Watching the Watchmen

( 13 )

Overview

Enjoy the ultimate companion to a comics masterpiece, as award-winning artist Dave Gibbons gives his own account of the genesis of WATCHMEN in this dust-jacketed hardback volume, opening his vast personal archives to reveal never-published pages, original character designs, page thumbnails, sketches and much more, including posters, covers and rare portfolio art. Featuring the breathtaking design of Chip Kidd and Mike Essl, WATCHING THE WATCHMEN is both a major art book in its own right, and the definitive ...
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Overview

Enjoy the ultimate companion to a comics masterpiece, as award-winning artist Dave Gibbons gives his own account of the genesis of WATCHMEN in this dust-jacketed hardback volume, opening his vast personal archives to reveal never-published pages, original character designs, page thumbnails, sketches and much more, including posters, covers and rare portfolio art. Featuring the breathtaking design of Chip Kidd and Mike Essl, WATCHING THE WATCHMEN is both a major art book in its own right, and the definitive companion to the graphic novel that changed an industry.

Voted among Time magazine's 100 Best Novels from 1923 to the present, a perennial bestseller over the past twenty years and widely considered the greatest graphic novel of all time, WATCHMEN is a gripping, labyrinthine piece of comic art, which has earned an acclaimed place in modern literary history.

"I've had a great time, re-visiting the very beginnings of Watchmen and unearthing material I haven't set eyes on for many years. As a fan myself, this is the kind of stuff I eat up and I'm sure the many devotees of the graphic novel will do the same!" says Gibbons.

© DC Comics 2008. All Rights Reserved.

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Editorial Reviews

Douglas Wolk
…for those of us who've already read Alan Moore and Dave Gibbons's mid-1980s autopsy of the super­hero ideal 63 times, Gibbons's new Watching the Watchmen is a treat: a scrapbook in which he dissects the artistic process that produced the original series, including his thumbnail sketches for every chapter.
—The New York Times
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Product Details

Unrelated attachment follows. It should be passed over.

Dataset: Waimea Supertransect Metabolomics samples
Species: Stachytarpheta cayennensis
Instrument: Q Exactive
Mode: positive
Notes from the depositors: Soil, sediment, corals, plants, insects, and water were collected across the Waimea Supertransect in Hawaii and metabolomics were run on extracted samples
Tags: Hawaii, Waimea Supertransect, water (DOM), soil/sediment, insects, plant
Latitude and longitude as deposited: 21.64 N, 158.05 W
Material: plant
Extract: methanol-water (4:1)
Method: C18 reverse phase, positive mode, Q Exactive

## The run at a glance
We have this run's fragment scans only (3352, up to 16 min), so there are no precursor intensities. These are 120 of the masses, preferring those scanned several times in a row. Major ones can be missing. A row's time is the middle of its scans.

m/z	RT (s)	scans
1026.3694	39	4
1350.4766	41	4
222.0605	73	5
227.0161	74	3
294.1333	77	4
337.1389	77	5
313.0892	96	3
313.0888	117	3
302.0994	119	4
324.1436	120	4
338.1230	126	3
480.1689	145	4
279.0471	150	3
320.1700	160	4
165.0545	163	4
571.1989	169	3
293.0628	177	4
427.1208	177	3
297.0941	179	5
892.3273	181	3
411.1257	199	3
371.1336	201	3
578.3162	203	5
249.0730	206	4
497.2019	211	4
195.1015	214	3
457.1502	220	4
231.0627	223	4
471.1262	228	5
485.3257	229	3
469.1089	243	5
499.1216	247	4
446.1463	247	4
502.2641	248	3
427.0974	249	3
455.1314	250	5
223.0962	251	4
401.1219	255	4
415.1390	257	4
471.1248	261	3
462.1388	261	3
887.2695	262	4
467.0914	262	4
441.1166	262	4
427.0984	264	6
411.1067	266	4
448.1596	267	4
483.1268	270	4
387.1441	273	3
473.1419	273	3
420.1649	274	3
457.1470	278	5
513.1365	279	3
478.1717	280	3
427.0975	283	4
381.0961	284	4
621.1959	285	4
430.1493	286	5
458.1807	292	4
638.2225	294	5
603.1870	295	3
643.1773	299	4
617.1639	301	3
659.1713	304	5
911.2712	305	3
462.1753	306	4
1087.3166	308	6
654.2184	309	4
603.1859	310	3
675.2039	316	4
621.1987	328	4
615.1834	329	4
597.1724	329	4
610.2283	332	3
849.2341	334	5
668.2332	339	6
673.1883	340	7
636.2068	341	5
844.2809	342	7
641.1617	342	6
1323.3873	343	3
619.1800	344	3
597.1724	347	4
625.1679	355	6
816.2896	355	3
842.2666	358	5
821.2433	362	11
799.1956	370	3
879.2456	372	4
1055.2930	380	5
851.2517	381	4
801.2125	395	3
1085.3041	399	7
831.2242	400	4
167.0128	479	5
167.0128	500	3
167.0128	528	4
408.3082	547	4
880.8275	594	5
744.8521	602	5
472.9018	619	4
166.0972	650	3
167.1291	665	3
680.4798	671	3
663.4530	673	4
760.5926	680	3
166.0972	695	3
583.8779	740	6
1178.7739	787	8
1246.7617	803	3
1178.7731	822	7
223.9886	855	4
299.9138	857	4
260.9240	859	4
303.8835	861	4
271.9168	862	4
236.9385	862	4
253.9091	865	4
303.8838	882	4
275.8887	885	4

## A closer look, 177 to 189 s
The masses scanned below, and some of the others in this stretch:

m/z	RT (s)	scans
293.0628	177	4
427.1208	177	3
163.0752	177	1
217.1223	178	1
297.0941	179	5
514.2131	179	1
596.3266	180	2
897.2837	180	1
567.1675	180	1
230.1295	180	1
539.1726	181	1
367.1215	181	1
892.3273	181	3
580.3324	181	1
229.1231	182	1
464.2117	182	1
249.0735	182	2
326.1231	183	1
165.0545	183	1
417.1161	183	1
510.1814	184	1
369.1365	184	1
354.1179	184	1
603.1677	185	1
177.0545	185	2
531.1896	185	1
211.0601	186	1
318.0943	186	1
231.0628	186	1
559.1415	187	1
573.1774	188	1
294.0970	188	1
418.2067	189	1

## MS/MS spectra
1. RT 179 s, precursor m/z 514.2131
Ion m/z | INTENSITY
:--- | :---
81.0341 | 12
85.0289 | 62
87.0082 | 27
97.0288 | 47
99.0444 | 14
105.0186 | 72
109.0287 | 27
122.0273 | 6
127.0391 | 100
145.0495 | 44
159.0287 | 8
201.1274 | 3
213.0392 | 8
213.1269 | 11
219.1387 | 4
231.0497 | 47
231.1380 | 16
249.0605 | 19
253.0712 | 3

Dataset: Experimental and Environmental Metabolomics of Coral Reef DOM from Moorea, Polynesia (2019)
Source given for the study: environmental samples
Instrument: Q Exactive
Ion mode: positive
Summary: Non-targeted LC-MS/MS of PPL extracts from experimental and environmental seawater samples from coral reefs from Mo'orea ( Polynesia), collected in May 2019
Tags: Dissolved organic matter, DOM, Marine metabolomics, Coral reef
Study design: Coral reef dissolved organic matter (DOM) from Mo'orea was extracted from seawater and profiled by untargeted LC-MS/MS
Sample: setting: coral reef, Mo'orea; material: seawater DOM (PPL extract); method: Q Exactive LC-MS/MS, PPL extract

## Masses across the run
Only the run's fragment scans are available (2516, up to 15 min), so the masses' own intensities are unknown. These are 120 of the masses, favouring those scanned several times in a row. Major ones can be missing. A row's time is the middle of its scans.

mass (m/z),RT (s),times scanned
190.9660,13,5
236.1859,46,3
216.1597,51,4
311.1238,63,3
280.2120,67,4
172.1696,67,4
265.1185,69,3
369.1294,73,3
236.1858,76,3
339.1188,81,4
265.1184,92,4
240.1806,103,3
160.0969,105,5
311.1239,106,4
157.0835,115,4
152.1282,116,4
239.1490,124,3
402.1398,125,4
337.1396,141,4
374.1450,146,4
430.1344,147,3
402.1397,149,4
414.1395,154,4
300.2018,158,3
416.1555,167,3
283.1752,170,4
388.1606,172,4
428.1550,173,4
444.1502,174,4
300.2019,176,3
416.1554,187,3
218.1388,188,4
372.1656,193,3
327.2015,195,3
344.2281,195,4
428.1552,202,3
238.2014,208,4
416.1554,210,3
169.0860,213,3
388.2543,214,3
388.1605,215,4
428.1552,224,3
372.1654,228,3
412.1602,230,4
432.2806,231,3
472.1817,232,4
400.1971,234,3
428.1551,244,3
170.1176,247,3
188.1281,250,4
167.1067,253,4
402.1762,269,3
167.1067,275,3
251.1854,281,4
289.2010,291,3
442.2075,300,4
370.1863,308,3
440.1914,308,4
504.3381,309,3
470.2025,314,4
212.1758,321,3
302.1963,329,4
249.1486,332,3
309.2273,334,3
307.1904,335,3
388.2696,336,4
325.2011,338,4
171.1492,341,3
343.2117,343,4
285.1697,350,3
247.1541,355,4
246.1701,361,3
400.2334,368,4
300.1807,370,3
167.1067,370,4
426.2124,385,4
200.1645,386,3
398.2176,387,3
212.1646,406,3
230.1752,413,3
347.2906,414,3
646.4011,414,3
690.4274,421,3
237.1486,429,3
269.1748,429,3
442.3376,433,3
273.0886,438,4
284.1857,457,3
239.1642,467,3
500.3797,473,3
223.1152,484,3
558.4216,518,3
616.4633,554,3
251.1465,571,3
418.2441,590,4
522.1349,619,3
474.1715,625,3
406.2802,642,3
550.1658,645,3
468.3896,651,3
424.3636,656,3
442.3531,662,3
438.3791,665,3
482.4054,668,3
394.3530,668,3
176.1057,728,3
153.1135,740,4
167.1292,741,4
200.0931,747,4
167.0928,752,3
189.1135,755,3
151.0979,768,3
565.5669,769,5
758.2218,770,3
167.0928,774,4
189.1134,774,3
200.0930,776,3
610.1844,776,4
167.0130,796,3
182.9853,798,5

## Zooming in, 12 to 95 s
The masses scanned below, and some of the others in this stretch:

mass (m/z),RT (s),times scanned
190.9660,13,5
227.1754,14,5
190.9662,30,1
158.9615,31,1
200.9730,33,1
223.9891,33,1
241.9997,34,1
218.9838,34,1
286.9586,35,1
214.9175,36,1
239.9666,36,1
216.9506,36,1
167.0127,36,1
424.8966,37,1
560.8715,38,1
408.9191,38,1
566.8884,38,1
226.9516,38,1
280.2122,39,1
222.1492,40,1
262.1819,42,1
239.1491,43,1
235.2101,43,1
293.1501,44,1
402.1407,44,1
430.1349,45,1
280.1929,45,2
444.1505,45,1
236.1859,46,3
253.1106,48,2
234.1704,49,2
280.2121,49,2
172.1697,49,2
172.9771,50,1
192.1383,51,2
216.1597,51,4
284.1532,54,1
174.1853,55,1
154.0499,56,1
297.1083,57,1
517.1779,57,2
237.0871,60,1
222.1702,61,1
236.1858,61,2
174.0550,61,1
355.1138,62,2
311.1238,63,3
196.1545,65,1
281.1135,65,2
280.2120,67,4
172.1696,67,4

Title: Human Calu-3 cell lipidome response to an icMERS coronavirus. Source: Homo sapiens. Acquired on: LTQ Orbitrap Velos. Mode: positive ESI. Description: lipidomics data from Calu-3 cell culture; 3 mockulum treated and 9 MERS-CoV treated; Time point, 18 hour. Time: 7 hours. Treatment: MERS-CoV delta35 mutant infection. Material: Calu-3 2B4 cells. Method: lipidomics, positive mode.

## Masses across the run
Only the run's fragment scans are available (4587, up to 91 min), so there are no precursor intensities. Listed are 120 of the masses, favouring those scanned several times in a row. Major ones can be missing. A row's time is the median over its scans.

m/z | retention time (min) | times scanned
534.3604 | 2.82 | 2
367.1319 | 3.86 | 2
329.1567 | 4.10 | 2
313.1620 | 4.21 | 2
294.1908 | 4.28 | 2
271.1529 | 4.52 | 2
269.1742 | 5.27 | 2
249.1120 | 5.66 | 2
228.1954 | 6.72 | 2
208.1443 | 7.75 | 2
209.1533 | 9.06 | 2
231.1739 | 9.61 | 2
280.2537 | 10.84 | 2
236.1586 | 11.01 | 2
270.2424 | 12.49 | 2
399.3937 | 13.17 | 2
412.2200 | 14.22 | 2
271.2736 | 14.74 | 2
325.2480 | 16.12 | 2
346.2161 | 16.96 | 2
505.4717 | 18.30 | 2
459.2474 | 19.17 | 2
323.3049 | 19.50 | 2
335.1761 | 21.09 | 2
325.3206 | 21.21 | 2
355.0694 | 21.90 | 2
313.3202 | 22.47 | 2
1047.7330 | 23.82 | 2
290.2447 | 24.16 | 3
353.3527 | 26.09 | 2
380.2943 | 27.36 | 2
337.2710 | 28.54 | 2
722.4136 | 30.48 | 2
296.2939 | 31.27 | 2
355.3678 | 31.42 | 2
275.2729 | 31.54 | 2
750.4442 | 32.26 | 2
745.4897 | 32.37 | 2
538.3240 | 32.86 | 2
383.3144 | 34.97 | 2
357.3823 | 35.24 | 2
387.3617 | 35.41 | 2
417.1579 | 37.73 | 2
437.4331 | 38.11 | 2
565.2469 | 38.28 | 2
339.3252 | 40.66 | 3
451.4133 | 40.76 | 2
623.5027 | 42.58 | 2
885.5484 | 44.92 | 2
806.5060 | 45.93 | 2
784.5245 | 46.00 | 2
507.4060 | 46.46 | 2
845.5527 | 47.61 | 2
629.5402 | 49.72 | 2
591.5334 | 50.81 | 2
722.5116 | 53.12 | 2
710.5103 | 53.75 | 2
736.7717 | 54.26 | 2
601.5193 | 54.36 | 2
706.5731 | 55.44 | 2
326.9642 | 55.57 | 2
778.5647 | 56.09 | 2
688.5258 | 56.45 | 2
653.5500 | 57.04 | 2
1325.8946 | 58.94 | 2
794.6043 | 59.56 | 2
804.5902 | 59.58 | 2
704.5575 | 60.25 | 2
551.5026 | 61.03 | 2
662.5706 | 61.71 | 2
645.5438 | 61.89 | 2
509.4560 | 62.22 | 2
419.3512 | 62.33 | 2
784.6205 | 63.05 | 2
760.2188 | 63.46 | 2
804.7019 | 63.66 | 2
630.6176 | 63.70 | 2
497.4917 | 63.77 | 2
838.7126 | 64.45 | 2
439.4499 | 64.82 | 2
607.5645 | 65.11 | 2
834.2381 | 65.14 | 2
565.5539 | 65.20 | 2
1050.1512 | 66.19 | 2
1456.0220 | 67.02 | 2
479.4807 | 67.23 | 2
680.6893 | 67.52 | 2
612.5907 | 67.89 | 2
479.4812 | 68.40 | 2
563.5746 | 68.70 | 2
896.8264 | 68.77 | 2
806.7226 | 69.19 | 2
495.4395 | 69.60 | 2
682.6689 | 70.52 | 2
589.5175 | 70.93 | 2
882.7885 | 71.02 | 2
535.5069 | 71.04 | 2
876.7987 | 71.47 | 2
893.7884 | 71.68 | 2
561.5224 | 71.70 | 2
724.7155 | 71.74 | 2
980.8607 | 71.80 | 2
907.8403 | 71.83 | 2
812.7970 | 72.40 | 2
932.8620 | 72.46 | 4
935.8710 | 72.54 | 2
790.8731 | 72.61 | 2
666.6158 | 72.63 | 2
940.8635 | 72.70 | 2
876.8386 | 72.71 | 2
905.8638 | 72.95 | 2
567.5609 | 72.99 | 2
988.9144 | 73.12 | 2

• ISBN-13: 9781848560413
  • Publisher: Titan
  • Publication date: 10/21/2008
  • Pages: 265
  • Sales rank: 458,006
  • Product dimensions: 9.30 (w) x 12.00 (h) x 1.40 (d)

Meet the Author

Dave Gibbons is best known for his iconic artwork on the groundbreaking graphic novel Watchmen. He has also written and/or drawn many other comics titles, including Superman, Batman, Green Lantern, Doctor Who and his semi-autobiographical graphic novel The Originals.

Chip Kidd has been called "the world's best book-jacket designer" and "the closest thing to a rock star" in graphic design today. His iconic designs include the cover for Michael Crichton's Jurassic Park. He is also a writer, musician and avid comics fan.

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Interviews & Essays

An Interview with Dave Gibbons

What can people expect to find in Watching the Watchmen?
Lots of sketches, lots of notes, lots of previously unpublished artwork. There are some finished and semi-finished pencil pages that were never inked, there are some frames that I redrew, there are rough versions of covers, there are color guides, there are costume designs, there are pages of script, pages of proposal, thumbnails, various portfolios that were done, bits of merchandising, watches, badges, lead figures, all kinds of stuff that even surprised me when I discovered it! You’ll also find my commentary on it, which is very much my story of the beginnings of Watchmen, the creation of the comic and what later became the graphic novel and a really nice piece by John Higgins about what it was like to be involved with the creative team. The book is designed by Chip Kidd, working with Mike Essl. Anybody who loves this kind of behind-the-scenes scrapbook will realise that Chip is the perfect guy to be designing it. He happens to be a huge Watchmen fan so I’m really looking forward to the way he dresses it all up.

Which character underwent the most design changes before you settled on the final version?